It took 32 hours and three different flights to get to Dushanbe, Tajikistan. Being born into the United States Military, travelling long distances was no new experience for me. Except this time it was. The difference was that it wasn't the immortal guardians of history, culture, and earth that were waiting for me, but rather something very mortal and fragile. I had come to meet my Tajik family for the first time.
My father's friend and colleague from the American Embassy of Dushanbe, Tajikistan drove him and me at midnight to the apartment complex which housed the most important people of my new life: my new stepmother and Tajik-native, Dilorom -Dila for short- who I had met only once when she visited Florida the year previous; my new grandmother, Maia, who only speaks Russian and Tajik; and possibly the most important resident of the small abode was my newborn baby sister of two months, Yasmina Marie Ganieva-Maxwell. I only had one strong fear about meeting them: whether or not they would accept me as a foreigner in their home.
â–º QUARTER FINALIST 2012 TEEN TRAVEL WRITING SCHOLARSHIP
My nerves tightened as I slowly escalated the deeply cemented, ex-soviet built steps of the complex. The bright fluorescent lights that lit up the stairway seemed as if they were the eyes of the entire country staring down at my arrival as I shook in fear of not being accepted. I reached the second floor after what seemed like hours of taking each step carefully and cautiously. Then there was just a door, and it was the only thing in between my old life and my new.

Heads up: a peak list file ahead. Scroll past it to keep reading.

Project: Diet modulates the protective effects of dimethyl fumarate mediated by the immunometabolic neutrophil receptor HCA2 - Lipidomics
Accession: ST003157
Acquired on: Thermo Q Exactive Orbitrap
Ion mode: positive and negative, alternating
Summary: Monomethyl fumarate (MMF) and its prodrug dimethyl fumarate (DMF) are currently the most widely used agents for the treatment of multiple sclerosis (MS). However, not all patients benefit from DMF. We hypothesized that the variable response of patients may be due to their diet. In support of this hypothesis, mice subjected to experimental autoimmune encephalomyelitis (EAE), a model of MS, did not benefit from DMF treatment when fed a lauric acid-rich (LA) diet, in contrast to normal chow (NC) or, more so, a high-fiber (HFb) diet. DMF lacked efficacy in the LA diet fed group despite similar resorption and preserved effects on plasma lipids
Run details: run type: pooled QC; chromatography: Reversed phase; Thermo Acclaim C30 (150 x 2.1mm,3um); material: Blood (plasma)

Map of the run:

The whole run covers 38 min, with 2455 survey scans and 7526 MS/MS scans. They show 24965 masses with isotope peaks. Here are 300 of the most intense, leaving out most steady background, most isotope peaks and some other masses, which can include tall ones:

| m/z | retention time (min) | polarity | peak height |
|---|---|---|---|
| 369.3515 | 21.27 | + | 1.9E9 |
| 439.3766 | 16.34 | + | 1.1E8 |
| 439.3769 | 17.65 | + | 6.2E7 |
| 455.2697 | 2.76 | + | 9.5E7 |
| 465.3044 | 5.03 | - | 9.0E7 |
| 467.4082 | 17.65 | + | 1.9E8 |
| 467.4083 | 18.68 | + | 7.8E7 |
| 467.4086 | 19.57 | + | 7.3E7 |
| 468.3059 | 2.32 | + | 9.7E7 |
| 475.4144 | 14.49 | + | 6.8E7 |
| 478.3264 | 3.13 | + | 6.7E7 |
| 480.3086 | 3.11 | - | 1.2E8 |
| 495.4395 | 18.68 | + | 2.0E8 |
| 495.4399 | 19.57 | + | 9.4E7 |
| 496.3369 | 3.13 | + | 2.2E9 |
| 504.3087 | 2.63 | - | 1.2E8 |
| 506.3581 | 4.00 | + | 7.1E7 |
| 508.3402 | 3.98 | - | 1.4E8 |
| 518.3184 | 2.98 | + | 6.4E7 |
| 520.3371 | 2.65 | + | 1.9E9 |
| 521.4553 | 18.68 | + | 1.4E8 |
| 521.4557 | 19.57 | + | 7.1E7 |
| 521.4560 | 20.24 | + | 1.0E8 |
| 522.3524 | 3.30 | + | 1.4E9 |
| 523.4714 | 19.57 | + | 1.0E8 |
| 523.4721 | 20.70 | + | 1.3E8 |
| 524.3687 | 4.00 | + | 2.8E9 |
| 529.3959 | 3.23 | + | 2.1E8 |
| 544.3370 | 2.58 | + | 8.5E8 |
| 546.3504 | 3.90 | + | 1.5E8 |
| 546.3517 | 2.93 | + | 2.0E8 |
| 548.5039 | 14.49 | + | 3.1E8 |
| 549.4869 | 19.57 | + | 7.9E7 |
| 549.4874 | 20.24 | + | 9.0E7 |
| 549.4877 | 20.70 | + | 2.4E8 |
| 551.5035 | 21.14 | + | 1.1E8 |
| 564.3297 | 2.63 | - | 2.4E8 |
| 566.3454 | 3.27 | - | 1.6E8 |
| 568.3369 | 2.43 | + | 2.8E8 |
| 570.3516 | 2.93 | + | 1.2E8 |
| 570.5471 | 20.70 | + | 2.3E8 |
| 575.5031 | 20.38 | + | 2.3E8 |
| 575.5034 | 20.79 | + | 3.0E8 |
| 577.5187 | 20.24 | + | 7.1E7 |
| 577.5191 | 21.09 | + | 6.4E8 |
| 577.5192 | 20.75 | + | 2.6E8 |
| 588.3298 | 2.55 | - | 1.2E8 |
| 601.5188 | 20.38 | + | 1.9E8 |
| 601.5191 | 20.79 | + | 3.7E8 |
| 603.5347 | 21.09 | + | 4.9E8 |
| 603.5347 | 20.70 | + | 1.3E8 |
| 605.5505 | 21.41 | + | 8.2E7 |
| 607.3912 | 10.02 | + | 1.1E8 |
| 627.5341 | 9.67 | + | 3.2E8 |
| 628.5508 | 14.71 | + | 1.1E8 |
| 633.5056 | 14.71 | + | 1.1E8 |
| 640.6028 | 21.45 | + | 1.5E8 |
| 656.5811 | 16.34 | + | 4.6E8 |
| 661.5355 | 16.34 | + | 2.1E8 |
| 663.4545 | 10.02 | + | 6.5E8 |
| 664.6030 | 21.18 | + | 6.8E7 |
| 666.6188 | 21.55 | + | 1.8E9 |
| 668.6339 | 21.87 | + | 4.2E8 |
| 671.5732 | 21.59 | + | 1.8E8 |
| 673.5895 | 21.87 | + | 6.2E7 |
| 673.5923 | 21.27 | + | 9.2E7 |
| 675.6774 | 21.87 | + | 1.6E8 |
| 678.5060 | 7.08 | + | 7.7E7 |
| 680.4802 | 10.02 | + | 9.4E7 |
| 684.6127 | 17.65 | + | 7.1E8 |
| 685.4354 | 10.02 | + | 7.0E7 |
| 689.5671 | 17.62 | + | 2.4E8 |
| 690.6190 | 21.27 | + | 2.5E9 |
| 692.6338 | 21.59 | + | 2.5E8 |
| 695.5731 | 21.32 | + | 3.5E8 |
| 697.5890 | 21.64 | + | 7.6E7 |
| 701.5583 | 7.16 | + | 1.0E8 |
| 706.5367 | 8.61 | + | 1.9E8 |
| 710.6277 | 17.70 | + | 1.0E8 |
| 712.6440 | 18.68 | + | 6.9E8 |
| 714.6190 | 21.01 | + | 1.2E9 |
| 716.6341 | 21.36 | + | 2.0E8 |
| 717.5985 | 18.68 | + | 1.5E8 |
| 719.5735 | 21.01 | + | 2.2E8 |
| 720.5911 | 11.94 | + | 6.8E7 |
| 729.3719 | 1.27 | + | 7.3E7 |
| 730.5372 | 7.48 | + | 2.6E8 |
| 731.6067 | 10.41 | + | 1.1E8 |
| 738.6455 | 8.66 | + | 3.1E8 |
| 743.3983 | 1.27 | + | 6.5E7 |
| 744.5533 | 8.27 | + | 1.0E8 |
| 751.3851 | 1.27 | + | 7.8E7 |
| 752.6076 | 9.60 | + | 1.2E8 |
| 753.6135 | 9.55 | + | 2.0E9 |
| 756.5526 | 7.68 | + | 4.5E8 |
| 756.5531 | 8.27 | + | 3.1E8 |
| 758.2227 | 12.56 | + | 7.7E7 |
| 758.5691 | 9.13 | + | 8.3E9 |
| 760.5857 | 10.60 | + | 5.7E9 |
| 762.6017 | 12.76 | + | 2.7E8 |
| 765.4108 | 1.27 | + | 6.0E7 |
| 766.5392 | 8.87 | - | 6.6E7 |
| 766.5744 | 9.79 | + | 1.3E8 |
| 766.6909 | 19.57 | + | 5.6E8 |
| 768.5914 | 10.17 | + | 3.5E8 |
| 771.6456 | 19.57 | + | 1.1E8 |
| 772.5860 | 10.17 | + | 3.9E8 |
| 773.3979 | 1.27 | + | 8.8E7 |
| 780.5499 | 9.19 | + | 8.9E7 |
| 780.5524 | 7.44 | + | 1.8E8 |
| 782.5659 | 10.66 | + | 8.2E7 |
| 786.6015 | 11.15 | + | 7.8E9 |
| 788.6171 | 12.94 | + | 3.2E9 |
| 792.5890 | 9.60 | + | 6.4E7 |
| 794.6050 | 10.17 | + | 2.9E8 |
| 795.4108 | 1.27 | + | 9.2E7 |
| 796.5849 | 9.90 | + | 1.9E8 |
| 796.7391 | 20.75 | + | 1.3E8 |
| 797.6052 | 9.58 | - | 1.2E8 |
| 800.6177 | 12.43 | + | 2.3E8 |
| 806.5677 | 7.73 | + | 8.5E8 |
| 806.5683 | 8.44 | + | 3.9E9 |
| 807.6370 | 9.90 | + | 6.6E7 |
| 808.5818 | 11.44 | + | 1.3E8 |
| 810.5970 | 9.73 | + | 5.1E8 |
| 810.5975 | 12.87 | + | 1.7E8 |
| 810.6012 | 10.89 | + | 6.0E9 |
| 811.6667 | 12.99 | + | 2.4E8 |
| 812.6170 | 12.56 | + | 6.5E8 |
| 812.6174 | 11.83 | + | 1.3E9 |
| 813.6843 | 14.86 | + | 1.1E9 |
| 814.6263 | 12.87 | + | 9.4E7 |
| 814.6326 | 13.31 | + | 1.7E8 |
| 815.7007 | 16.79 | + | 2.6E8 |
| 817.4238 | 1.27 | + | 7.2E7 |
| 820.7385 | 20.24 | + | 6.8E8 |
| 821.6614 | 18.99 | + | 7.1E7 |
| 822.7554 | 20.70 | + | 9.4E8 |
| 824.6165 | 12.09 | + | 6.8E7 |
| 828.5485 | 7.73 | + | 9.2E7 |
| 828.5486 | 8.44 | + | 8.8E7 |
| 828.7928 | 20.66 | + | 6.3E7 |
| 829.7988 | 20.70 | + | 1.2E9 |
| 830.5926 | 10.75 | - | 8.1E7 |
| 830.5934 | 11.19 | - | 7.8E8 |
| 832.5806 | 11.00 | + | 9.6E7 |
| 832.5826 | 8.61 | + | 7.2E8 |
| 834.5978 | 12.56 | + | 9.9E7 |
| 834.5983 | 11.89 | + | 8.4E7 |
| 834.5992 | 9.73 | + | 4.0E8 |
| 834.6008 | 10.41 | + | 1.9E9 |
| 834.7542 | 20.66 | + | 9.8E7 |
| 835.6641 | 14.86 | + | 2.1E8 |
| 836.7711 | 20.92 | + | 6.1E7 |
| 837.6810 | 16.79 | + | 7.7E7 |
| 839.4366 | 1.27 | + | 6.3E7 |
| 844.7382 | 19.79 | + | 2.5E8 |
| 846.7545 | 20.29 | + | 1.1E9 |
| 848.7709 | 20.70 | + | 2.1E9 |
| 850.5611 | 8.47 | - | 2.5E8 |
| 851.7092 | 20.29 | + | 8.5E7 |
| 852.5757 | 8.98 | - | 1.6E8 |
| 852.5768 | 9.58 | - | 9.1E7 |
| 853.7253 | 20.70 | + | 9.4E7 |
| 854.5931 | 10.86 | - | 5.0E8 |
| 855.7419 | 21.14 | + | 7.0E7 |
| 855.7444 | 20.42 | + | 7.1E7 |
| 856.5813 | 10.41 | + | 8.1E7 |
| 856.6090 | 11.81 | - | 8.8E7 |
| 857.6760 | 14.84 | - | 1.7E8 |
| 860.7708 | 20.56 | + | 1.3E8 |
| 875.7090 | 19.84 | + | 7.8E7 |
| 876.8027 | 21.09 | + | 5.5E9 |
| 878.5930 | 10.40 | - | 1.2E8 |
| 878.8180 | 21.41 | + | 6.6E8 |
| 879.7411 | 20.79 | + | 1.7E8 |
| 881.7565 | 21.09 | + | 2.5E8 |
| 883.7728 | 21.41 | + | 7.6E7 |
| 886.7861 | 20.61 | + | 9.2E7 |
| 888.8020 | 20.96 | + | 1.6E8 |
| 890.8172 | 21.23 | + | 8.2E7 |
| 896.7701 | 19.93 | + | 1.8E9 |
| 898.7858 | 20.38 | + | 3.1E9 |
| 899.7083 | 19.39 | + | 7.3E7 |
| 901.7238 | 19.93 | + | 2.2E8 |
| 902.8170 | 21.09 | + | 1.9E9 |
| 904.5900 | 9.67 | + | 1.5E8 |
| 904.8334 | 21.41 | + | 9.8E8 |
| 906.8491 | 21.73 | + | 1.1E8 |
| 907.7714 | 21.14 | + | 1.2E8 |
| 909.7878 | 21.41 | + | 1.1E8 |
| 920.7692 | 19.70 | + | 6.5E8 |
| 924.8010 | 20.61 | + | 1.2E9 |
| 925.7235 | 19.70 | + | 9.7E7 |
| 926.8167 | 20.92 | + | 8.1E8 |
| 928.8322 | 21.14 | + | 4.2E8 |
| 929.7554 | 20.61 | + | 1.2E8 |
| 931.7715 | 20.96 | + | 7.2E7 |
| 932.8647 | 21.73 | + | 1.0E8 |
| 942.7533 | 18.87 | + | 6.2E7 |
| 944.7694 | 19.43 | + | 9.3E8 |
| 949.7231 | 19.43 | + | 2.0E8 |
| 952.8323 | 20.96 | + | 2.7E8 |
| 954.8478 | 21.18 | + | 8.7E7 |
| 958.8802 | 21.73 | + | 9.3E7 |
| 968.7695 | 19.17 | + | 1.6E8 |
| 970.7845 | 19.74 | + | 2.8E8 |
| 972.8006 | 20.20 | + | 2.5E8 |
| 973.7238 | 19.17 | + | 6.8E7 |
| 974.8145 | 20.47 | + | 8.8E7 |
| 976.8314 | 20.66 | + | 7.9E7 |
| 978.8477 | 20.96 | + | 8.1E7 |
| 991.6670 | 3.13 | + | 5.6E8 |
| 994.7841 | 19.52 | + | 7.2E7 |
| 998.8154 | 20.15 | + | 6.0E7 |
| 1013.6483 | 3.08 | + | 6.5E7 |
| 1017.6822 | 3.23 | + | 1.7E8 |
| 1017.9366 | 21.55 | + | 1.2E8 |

The door opened and I took my first steps onto a fabric of gold tinted fabric that shined even in the darkness of midnight. This traditional Tajik fabric was used to welcome family into a household for the first time, as my father and my newborn sister had done before me. As I crossed the golden fabric, I was immediately led into my grandmother’s arms. She was crying. She fought through her tears to say to me in the most eloquent Russian (which was then immediately translated by Dila), “I’ve waited 34 years to have a grandchild, and now there is one standing here before me!” In this moment I overcame my fears and went past the cement barriers of history, the judgmental watch of culture, and I had not only been accepted as “one of them,” I had been accepted as family.
With their hands holding mine, my two new relatives led me into a small room. A copy of the Koran was on display to bless a large, ornate bassinette covered in pale, transparent fabrics. Inside it was the most perfect and personal sight of my life: my newborn baby sister. Growing up an only child, I had always wanted a sister, and in this new, foreign world, I had found her. The new feeling of bondage by blood gave me the reason to go beyond observing a culture and rather become part of the culture. I had gained the inspiration to become someone that my sister can emulate and learn from on how to be a proud participant of two cultures equally as one.
Rather than my experiences in Tajikistan becoming locked up in my memory, my experiences became the reality of my life. I became eternally bound to the land that would let me call it home and would accept me as family. What could have been a trip was not a trip; it was a journey that led me towards the rest of my life.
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